It is at once apparent that under the rules by which trial courts must be guided in ruling upon motions for nonsuit (see Mastrangelo v. West Side U. H. School Dist., 2 Cal.2d 540, 42 P.2d 634), the court was not justified in concluding as a matter of law either that defendant was not guilty of negligence or that plaintiff was guilty of contributory negligence. Under these rules the court must accept all evidence favorable to the plaintiff, disregard evidence in conflict with the same, must draw all reasonable inferences that are favorable to plaintiff's case, disregarding those that are unfavorable. The court is not permitted to weigh the evidence to determine where the preponderance lies nor to pass upon the credibility of the witnesses and must deny the motion for nonsuit if in its most favorable aspects plaintiff's evidence would justify a recovery upon any theory. Defendant Shultis recognizes this rule and with respect to plaintiff's testimony, urges us to affirm the judgment upon the hypothesis that the trial court would have been justified in rejecting plaintiff's testimony, and presumably did reject it, upon the ground that it was inherently improbable. An attempt is made to show the inherent improbability of her testimony that she started across the street with a red light and that she was watching the cars. It is a vain attempt. Defendant testified that the red light was on until she started her car. Our attention has not been called to anything in the record to indicate that the court doubted, or that it had reason to doubt the truth of plaintiff's account of the accident. It is true that in her cross-examination plaintiff was uncertain where she was when she saw the light turn red and that she was not sure what part of the car struck her but these were trivialities which should have been and no doubt were disregarded by the court.
With respect to the conduct of defendant, while it is conceded that she had an unobstructed view of plaintiff's approach from the right, it is contended that this does not mean that plaintiff was in plain view, for the reason that the driver of a car ‘should not be expected in the exercise of ordinary care to observe individuals approaching from the right who walk practically at right angles into the motorist's car, as must have been the case in this situation.’ Defendant says: ‘Plaintiff was discoverable by defendant only by turning her gaze to the right’ and that this was no part of her duty. There is no such rule of law. Defendant is driven to the contention that she had no duty to look elsewhere than straight ahead as a consequence of her testimony that she was looking only straight ahead toward the traffic light which she could see at Greenwood, and that she gave no thought to the possibility that a pedestrian might be in the act of crossing the street in front of her. Although pedestrians would have been required to yield the right of way to her she was nevertheless under a duty to exercise ordinary care to observe whether there were pedestrians in sight. Quinn v. Rosenfeld, 15 Cal.2d 486, 102 P. 2d 317; Wiswell v. Shinners, 47 Cal.App. 2d 156, 117 P.2d 677; Jacoby v. Johnson, 84 Cal.App.2d 271, 190 P.2d 243. It requires neither argument nor citation of authority to demonstrate that upon the testimony of defendant alone she could have been found guilty of negligence.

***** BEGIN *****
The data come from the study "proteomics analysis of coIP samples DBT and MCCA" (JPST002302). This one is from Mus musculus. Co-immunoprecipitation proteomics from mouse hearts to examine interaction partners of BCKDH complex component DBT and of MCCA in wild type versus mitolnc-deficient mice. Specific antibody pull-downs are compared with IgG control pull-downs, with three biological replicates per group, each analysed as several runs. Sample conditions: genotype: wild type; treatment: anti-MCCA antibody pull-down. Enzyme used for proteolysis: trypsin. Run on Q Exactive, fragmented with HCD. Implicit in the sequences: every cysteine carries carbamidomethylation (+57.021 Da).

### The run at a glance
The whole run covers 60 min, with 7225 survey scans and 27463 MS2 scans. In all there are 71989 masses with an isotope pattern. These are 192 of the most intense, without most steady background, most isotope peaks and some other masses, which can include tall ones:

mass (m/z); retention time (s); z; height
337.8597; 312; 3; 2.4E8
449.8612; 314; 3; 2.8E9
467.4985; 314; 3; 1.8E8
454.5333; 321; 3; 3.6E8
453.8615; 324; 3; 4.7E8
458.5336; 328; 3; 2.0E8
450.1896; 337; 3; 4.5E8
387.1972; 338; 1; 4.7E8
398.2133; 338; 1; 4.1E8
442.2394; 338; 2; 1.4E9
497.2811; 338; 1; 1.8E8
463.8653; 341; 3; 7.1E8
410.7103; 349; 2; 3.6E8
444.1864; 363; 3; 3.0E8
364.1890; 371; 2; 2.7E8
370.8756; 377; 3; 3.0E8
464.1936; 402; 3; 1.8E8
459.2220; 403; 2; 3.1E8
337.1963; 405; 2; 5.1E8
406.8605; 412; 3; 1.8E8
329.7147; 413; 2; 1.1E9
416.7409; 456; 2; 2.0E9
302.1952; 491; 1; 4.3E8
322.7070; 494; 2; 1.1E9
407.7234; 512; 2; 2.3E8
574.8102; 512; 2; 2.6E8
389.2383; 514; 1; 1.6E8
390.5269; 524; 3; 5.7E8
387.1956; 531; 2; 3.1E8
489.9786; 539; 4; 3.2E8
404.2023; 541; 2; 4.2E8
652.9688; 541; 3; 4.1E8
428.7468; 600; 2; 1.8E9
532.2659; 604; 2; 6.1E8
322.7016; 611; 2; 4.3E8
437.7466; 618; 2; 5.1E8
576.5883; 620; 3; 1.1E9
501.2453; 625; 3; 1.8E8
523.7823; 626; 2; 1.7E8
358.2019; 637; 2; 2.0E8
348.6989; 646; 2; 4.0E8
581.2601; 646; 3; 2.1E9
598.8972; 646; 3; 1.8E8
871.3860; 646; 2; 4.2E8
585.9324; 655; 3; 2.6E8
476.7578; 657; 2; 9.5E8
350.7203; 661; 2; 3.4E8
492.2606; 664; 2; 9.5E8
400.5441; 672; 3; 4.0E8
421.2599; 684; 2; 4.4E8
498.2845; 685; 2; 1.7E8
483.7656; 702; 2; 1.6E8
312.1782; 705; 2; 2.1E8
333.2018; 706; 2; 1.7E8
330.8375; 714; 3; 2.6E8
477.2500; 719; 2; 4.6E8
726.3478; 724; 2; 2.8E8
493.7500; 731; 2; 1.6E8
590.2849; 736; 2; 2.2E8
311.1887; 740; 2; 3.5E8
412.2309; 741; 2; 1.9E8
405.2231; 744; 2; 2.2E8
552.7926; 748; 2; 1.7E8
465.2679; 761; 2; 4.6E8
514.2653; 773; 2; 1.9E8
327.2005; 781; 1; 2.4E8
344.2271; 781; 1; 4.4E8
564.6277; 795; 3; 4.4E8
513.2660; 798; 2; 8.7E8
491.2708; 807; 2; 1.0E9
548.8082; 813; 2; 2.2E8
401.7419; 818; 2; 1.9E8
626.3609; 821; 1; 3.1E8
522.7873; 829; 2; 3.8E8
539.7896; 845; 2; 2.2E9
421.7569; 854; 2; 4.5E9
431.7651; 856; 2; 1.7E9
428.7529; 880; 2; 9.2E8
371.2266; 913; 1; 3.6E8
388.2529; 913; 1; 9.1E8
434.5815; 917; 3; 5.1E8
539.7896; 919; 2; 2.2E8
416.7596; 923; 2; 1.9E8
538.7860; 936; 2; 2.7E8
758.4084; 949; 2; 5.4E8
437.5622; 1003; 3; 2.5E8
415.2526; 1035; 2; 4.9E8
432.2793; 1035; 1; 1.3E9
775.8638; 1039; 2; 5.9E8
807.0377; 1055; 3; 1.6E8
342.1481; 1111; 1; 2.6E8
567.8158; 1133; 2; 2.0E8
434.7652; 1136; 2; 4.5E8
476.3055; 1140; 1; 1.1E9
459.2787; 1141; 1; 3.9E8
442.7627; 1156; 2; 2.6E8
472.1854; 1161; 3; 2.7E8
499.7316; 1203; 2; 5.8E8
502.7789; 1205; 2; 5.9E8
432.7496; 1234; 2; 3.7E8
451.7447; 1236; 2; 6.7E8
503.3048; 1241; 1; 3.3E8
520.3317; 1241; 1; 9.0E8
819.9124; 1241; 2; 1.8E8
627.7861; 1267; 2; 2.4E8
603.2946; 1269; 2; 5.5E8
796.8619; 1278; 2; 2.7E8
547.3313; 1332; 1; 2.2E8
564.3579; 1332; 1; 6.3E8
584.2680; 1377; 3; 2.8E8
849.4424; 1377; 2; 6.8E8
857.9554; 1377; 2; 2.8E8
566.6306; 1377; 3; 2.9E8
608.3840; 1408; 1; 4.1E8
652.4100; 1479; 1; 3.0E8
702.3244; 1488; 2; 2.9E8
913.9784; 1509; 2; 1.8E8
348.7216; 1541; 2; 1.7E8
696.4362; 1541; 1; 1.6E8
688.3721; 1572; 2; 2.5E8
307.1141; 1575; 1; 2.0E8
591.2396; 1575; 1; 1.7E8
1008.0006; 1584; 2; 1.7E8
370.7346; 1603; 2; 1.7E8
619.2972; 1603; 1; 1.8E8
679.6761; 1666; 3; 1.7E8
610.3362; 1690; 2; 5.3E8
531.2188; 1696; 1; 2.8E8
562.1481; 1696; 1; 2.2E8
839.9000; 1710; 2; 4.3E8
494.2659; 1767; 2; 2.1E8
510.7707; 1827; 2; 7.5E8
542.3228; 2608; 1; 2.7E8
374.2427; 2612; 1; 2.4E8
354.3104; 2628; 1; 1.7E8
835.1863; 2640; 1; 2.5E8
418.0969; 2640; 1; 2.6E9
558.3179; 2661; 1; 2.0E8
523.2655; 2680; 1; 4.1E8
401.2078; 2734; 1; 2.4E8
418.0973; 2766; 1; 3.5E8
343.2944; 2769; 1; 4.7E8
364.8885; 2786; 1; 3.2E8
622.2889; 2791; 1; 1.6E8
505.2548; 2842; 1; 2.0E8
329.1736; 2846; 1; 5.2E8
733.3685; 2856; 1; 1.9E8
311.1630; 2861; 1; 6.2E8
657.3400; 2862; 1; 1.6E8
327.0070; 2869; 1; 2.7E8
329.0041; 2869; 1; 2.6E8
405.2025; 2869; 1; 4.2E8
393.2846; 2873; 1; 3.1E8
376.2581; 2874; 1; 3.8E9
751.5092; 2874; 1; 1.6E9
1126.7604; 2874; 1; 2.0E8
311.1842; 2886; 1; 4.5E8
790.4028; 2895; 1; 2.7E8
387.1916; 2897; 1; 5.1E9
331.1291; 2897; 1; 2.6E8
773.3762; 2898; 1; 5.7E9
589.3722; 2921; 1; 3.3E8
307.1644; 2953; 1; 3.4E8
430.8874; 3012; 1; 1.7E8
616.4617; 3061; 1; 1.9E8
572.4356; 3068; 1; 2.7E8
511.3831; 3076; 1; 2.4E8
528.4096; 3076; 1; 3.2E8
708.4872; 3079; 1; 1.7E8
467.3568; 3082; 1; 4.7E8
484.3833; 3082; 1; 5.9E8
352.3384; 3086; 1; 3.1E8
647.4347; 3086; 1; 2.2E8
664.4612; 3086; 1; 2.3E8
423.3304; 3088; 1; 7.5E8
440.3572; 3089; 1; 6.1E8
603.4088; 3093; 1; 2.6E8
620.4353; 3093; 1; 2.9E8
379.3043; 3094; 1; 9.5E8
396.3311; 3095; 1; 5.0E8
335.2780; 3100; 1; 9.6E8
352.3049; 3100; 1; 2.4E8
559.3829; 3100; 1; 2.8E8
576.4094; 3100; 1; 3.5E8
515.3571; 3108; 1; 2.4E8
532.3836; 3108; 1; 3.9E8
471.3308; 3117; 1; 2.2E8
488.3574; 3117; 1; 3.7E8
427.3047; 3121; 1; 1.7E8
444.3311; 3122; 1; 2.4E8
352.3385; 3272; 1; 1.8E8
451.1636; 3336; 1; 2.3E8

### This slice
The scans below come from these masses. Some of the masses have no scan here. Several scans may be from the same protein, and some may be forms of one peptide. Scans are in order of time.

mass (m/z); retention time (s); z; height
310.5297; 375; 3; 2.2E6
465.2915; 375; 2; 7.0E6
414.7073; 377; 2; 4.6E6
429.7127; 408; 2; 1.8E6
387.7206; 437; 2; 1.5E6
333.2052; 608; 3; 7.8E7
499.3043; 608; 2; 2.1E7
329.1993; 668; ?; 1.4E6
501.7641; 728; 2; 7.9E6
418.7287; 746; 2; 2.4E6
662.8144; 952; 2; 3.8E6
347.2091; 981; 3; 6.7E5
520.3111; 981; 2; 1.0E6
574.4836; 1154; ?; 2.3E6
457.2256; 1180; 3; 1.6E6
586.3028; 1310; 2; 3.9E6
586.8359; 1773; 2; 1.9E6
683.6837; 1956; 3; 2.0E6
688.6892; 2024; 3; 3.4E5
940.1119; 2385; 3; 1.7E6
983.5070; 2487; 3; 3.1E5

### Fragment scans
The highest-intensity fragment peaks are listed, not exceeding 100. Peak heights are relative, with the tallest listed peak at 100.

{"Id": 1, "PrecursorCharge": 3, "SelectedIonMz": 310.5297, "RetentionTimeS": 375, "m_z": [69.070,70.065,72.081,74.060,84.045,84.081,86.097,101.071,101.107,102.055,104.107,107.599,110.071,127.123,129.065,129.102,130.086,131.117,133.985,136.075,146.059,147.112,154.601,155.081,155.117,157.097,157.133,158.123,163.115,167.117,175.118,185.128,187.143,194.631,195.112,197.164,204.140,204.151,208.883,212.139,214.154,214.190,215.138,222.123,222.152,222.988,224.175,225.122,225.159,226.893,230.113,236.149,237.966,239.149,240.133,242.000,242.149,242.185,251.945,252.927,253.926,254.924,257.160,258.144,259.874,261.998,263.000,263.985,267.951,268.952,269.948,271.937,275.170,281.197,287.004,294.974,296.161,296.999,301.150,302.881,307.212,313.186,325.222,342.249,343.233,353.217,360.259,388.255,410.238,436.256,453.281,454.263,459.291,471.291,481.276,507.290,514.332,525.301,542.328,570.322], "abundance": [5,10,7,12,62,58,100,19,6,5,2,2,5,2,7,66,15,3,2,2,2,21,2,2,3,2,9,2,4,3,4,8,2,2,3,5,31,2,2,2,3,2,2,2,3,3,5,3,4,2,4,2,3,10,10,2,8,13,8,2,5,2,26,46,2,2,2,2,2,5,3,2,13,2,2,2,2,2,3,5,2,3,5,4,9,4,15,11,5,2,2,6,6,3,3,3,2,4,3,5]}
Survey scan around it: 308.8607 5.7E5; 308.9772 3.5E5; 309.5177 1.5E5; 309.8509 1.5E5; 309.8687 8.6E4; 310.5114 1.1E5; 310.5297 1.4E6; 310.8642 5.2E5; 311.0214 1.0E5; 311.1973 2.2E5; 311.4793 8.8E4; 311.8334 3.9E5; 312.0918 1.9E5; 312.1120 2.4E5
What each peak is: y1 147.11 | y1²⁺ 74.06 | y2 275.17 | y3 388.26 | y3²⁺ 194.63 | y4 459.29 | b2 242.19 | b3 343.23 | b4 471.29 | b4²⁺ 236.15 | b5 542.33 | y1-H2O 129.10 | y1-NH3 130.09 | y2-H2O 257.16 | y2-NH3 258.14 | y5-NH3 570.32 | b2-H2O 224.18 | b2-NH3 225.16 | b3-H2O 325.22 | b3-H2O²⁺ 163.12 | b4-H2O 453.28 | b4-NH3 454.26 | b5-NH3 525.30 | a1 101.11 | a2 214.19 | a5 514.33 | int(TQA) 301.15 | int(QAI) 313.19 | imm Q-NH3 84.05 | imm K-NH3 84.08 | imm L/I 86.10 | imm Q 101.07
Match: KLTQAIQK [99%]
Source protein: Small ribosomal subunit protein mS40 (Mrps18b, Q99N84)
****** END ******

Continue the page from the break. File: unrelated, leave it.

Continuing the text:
It was argued to the trial court and is asserted here that if defendant was negligent in not seeing plaintiff, the latter was also negligent because she did not see defendant's car in motion before the accident and because she did not yield the right of way after the car started up. It is asserted that plaintiff was negligent because even if the red light was on when she started across the street she should have stopped when the light changed to green and should have kept out of the way of defendant's car when it started up. While these arguments prevailed in the trial court they cannot prevail on the appeal.
This is not the ordinary case where a pedestrian endeavors to cross a street at a point other than at an intersection or marked crosswalk. Although there was no marked crosswalk at the point in question, the conditions were such as to indicate to a pedestrian that it would be a suitable point at which to cross the street. The traffic signal which made it obligatory for vehicles to stop conveyed to pedestrians knowledge of the fact that during the intervals when vehicles were stopped the highway might be crossed in safety. The condition had existed to plaintiff's knowledge for seven years, during all of which time she was aware of the fact that vehicles stopped in obedience to the signals. If a pedestrian enters a street lawfully the fact that he has not allowed himself time to cross before a signal changes does not render him guilty of negligence as a matter of law.